Self-forgiveness is about learning how to forgive yourself for mistakes you made or choices you made, at great costs. Often we wonder, how it is possible we messed up so much, how did we come to this?
Things may not always add up. Our actions do not always reflect us. The actions of other people do not always reflect them either, or sometimes they do. We find it easier though to forgive others, than to forgive ourselves. The scrutiny we place upon ourselves can be unrelenting.
“To heal, you have to get to the root of the wound and kiss it all the way up” — Rupi Kaur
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Why Is Self-Forgiveness Important?
According to Kendra Cherry, MS, Author and Educational Consultant, with statements reviewed by Steven Gans, MD, Assistant Professor of Psychiatry at Harvard Medical School, forgiveness can reduce stress, which in turn increases immunity, eases mental health issues such as depression and anxiety, and increases physical health due to a reduction in anger and an increase in heart health.
So, as well as aiding in such widespread issues as anxiety and depression, when we practice self-forgiveness, our overall health increases.
If we do not find the key to forgiveness, for ourselves and others, we continue to worry and punish ourselves into a mess.
There are seasons of our life where we can certainly use painful lessons for good, and to learn from. But when it comes to how we treat ourselves, until then, we hurt.
We simply hurt ourselves. It doesn’t have to be in any big way. It can be in the way that we don’t let go of a mistake. It may not have even been an unconscious mistake. We may have known why we did what we did, and made a decision to do it anyway, and that makes it harder.
Self-forgiveness can have many benefits, while self-loathing is not productive at all. The first question to ask yourself is, “Why did I do wrong?”
Making a mistake, making a blunder, has nothing to do with who you are or who you have the potential to become. It is not a reflection of your self-worth.
We are all human; we all make mistakes. We all do things for different reasons; the key is finding your reason. When you discover your why, you will unlock your truth. You will know how you got to this point and make the important decision to decide for yourself whether or not to go down that path again.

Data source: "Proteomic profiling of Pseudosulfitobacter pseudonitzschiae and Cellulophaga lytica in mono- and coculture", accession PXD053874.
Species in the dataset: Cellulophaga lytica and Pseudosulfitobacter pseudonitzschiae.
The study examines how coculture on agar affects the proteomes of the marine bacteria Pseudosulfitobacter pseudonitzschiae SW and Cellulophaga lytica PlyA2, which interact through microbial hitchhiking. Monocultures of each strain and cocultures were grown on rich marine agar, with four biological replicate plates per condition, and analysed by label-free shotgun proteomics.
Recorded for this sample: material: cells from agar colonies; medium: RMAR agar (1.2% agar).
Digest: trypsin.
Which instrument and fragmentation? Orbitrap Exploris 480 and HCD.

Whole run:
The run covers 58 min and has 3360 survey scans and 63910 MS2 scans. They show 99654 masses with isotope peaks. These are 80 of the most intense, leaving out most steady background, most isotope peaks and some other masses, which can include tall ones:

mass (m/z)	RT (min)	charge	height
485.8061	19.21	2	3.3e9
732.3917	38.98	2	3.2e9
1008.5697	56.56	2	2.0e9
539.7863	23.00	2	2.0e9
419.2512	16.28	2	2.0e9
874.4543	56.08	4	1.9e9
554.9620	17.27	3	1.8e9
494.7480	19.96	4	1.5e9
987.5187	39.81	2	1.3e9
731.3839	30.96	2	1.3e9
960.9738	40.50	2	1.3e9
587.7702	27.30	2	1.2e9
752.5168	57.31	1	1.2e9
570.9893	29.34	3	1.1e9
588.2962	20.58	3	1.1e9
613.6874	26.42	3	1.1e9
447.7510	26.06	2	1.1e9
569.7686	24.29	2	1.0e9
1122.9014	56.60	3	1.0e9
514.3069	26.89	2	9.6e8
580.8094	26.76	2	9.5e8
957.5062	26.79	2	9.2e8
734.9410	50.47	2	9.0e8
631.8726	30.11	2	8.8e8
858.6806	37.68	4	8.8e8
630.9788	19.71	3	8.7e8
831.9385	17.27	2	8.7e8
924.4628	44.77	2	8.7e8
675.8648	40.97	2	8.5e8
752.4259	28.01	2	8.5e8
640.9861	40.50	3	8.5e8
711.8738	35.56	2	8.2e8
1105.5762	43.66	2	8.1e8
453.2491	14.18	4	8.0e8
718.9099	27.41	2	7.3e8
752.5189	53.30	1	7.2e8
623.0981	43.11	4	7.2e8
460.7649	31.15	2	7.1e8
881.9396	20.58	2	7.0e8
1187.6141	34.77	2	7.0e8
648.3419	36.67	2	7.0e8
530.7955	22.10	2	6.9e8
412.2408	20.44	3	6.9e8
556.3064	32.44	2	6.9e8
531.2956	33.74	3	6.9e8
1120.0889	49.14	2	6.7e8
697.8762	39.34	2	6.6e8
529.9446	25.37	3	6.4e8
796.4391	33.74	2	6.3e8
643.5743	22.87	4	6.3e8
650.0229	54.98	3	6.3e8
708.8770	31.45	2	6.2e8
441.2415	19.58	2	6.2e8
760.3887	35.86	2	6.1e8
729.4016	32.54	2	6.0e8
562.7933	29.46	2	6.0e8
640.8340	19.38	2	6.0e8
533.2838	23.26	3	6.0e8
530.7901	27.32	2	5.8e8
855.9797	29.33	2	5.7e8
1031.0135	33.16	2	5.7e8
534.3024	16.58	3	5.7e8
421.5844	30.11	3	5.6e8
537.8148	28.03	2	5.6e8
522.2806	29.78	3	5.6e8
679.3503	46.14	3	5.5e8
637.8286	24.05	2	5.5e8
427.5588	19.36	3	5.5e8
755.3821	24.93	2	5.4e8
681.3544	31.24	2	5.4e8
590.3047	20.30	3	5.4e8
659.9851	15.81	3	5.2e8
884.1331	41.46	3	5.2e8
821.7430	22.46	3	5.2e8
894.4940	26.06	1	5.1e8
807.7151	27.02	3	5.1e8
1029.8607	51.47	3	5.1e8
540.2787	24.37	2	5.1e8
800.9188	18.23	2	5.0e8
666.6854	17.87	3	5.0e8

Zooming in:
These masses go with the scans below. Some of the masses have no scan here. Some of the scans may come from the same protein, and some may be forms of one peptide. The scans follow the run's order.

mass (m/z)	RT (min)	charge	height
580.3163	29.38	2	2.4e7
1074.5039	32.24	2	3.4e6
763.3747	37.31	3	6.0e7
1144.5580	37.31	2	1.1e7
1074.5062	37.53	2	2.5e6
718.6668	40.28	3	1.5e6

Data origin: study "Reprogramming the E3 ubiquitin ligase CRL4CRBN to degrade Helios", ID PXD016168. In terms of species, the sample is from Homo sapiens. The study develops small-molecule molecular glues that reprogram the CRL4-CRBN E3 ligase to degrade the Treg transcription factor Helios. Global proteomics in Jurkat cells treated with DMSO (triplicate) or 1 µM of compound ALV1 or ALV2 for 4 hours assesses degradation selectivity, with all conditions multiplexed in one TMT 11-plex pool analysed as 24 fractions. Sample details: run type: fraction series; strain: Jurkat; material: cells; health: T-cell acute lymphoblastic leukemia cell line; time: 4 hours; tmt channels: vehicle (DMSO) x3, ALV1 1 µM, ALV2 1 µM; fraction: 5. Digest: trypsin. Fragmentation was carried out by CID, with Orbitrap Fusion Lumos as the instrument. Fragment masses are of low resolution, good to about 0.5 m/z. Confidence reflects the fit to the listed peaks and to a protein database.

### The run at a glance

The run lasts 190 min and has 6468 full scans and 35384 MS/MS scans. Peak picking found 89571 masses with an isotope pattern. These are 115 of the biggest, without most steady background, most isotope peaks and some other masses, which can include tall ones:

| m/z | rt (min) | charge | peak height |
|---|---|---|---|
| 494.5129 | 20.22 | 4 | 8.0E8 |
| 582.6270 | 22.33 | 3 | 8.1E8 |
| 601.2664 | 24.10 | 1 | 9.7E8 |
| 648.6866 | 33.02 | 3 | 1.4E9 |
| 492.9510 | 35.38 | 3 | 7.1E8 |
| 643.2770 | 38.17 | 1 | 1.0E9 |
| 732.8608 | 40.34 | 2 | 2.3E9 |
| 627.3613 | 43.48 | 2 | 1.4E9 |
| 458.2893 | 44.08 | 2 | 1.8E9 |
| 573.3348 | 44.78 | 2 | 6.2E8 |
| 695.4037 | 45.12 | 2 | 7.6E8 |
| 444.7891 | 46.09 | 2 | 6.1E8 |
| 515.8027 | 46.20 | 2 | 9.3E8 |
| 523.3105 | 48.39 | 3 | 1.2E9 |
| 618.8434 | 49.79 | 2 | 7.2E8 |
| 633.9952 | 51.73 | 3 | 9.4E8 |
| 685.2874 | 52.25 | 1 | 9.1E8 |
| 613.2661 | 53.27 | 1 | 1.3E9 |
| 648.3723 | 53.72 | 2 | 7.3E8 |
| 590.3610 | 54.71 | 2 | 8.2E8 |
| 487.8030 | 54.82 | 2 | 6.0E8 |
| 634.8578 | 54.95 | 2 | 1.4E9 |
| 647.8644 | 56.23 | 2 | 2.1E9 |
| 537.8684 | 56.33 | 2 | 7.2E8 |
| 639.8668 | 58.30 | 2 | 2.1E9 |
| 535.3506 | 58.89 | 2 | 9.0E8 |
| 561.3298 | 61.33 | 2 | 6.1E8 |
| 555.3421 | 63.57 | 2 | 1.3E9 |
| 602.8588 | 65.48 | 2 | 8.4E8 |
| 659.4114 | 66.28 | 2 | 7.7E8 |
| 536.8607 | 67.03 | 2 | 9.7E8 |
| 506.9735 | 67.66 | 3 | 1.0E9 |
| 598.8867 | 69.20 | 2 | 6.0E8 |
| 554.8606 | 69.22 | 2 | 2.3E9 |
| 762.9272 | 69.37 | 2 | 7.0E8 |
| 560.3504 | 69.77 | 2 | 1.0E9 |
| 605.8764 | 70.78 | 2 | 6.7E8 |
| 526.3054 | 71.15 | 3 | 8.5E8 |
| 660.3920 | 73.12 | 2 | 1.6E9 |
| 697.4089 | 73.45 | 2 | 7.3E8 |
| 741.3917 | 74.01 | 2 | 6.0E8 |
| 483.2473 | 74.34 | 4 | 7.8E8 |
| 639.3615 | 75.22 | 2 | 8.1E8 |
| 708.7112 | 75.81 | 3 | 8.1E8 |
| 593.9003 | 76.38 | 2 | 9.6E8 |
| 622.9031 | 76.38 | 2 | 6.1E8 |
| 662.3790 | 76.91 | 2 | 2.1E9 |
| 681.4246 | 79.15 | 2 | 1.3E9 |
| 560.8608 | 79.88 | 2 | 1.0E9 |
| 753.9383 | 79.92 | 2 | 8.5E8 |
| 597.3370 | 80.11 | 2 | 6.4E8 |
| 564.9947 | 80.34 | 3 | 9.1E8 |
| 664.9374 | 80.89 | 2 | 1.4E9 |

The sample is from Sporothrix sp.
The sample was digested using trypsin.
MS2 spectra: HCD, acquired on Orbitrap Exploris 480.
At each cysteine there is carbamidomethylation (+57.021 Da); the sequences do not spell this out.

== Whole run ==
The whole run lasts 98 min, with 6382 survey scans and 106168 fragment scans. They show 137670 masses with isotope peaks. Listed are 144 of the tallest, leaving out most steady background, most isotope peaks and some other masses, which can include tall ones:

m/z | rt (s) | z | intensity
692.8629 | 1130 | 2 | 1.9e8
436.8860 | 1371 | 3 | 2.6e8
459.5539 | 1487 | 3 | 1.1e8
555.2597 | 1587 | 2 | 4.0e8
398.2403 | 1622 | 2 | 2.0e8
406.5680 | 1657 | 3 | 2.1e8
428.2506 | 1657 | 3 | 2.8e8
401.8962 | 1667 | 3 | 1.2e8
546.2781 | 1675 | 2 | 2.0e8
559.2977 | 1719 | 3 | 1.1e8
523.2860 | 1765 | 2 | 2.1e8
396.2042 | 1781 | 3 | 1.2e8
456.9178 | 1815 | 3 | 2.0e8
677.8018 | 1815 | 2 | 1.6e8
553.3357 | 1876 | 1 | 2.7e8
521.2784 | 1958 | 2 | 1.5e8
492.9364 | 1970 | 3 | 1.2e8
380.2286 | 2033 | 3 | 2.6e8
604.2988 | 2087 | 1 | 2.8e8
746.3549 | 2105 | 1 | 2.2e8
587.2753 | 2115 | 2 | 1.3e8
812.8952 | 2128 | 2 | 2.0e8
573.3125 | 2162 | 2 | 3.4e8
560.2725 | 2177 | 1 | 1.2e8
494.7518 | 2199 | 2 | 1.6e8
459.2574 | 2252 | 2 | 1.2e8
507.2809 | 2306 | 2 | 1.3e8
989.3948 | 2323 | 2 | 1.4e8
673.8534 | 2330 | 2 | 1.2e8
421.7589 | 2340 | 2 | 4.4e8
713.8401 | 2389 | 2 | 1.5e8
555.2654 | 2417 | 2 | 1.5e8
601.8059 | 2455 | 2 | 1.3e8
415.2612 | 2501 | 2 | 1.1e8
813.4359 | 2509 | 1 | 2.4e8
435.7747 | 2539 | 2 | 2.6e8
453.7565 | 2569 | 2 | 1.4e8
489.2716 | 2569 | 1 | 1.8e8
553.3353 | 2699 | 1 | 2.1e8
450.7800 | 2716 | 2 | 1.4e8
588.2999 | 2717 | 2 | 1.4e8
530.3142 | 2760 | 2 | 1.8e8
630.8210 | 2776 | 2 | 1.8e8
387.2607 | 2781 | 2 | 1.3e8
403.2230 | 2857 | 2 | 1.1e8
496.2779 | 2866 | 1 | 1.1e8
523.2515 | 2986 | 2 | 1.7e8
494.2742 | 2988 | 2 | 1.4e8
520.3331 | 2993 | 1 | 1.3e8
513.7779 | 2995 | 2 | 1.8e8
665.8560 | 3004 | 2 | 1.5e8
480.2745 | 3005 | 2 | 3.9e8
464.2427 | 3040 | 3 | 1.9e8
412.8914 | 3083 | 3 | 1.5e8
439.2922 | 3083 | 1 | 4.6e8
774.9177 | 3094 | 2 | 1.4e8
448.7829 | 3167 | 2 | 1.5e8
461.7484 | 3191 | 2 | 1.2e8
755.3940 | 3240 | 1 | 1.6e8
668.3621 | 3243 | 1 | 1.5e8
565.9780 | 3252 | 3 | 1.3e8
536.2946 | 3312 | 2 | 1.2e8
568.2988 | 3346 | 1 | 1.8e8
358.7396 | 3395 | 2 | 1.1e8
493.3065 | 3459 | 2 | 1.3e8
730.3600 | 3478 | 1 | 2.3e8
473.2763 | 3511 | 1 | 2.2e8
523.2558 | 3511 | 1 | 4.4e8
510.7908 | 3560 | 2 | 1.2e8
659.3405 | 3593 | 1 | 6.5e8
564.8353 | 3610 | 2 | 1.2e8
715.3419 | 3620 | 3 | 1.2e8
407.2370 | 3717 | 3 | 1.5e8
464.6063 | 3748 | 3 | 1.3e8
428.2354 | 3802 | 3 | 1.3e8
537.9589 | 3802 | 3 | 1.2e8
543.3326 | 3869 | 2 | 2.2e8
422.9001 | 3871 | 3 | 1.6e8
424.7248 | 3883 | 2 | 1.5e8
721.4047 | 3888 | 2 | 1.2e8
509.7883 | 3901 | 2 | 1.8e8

Meaning In the Mess
Sometimes, we break down and reveal more vulnerability to the people we love when we acknowledge our own mess. This can lead to greater revelations about ourselves and our life. When we acknowledge that we are not perfect, others can relate to us and find greater strength too.
In simply saying, “I’m sorry,” doors of accountability open and refuge can be found in relating our struggle to our strength. “I’m sorry, but I can try to make this up to you,” is also great for a new start. It doesn’t mean everything will be perfect. But it does mean you can start to salvage the situation.
Finding meaning out of the mess means that you’re done pretending, to yourself and others, that everything is perfect. It means that you will stand up for yourself, for others, and what you believe in. It means that you will start to heal.
The end goal? To finally be able to let go.
Letting go means to forgive yourself for what you didn’t know and what you thought you had to do (or not do). It means to forgive yourself for your shortcomings and your mistakes. But that doesn’t mean excusing yourself from accountability.
Identifying a mistake, deciding not to repeat it, and owning the damage you caused is part of the journey. Don’t keep beating yourself up over it. It’s a hard balance to find at times, but it’s worth it to be able to reap the health benefits, and move on with your life.
YOU are worth it.
Sometimes, self-forgiveness is about finding joy in life instead of sorrow. Once you let go, you learn to live. Remorse does account for some sorrow, but it does not mean you live in sorrow and regret for the rest of your life.
Maybe you didn’t have to forgive yourself for doing something wrong. Maybe you had to forgive yourself for doing something right.
Maybe it was because you knew it would come with a cost. But you were willing to pay it to do that right thing (or maybe simply not do that wrong thing).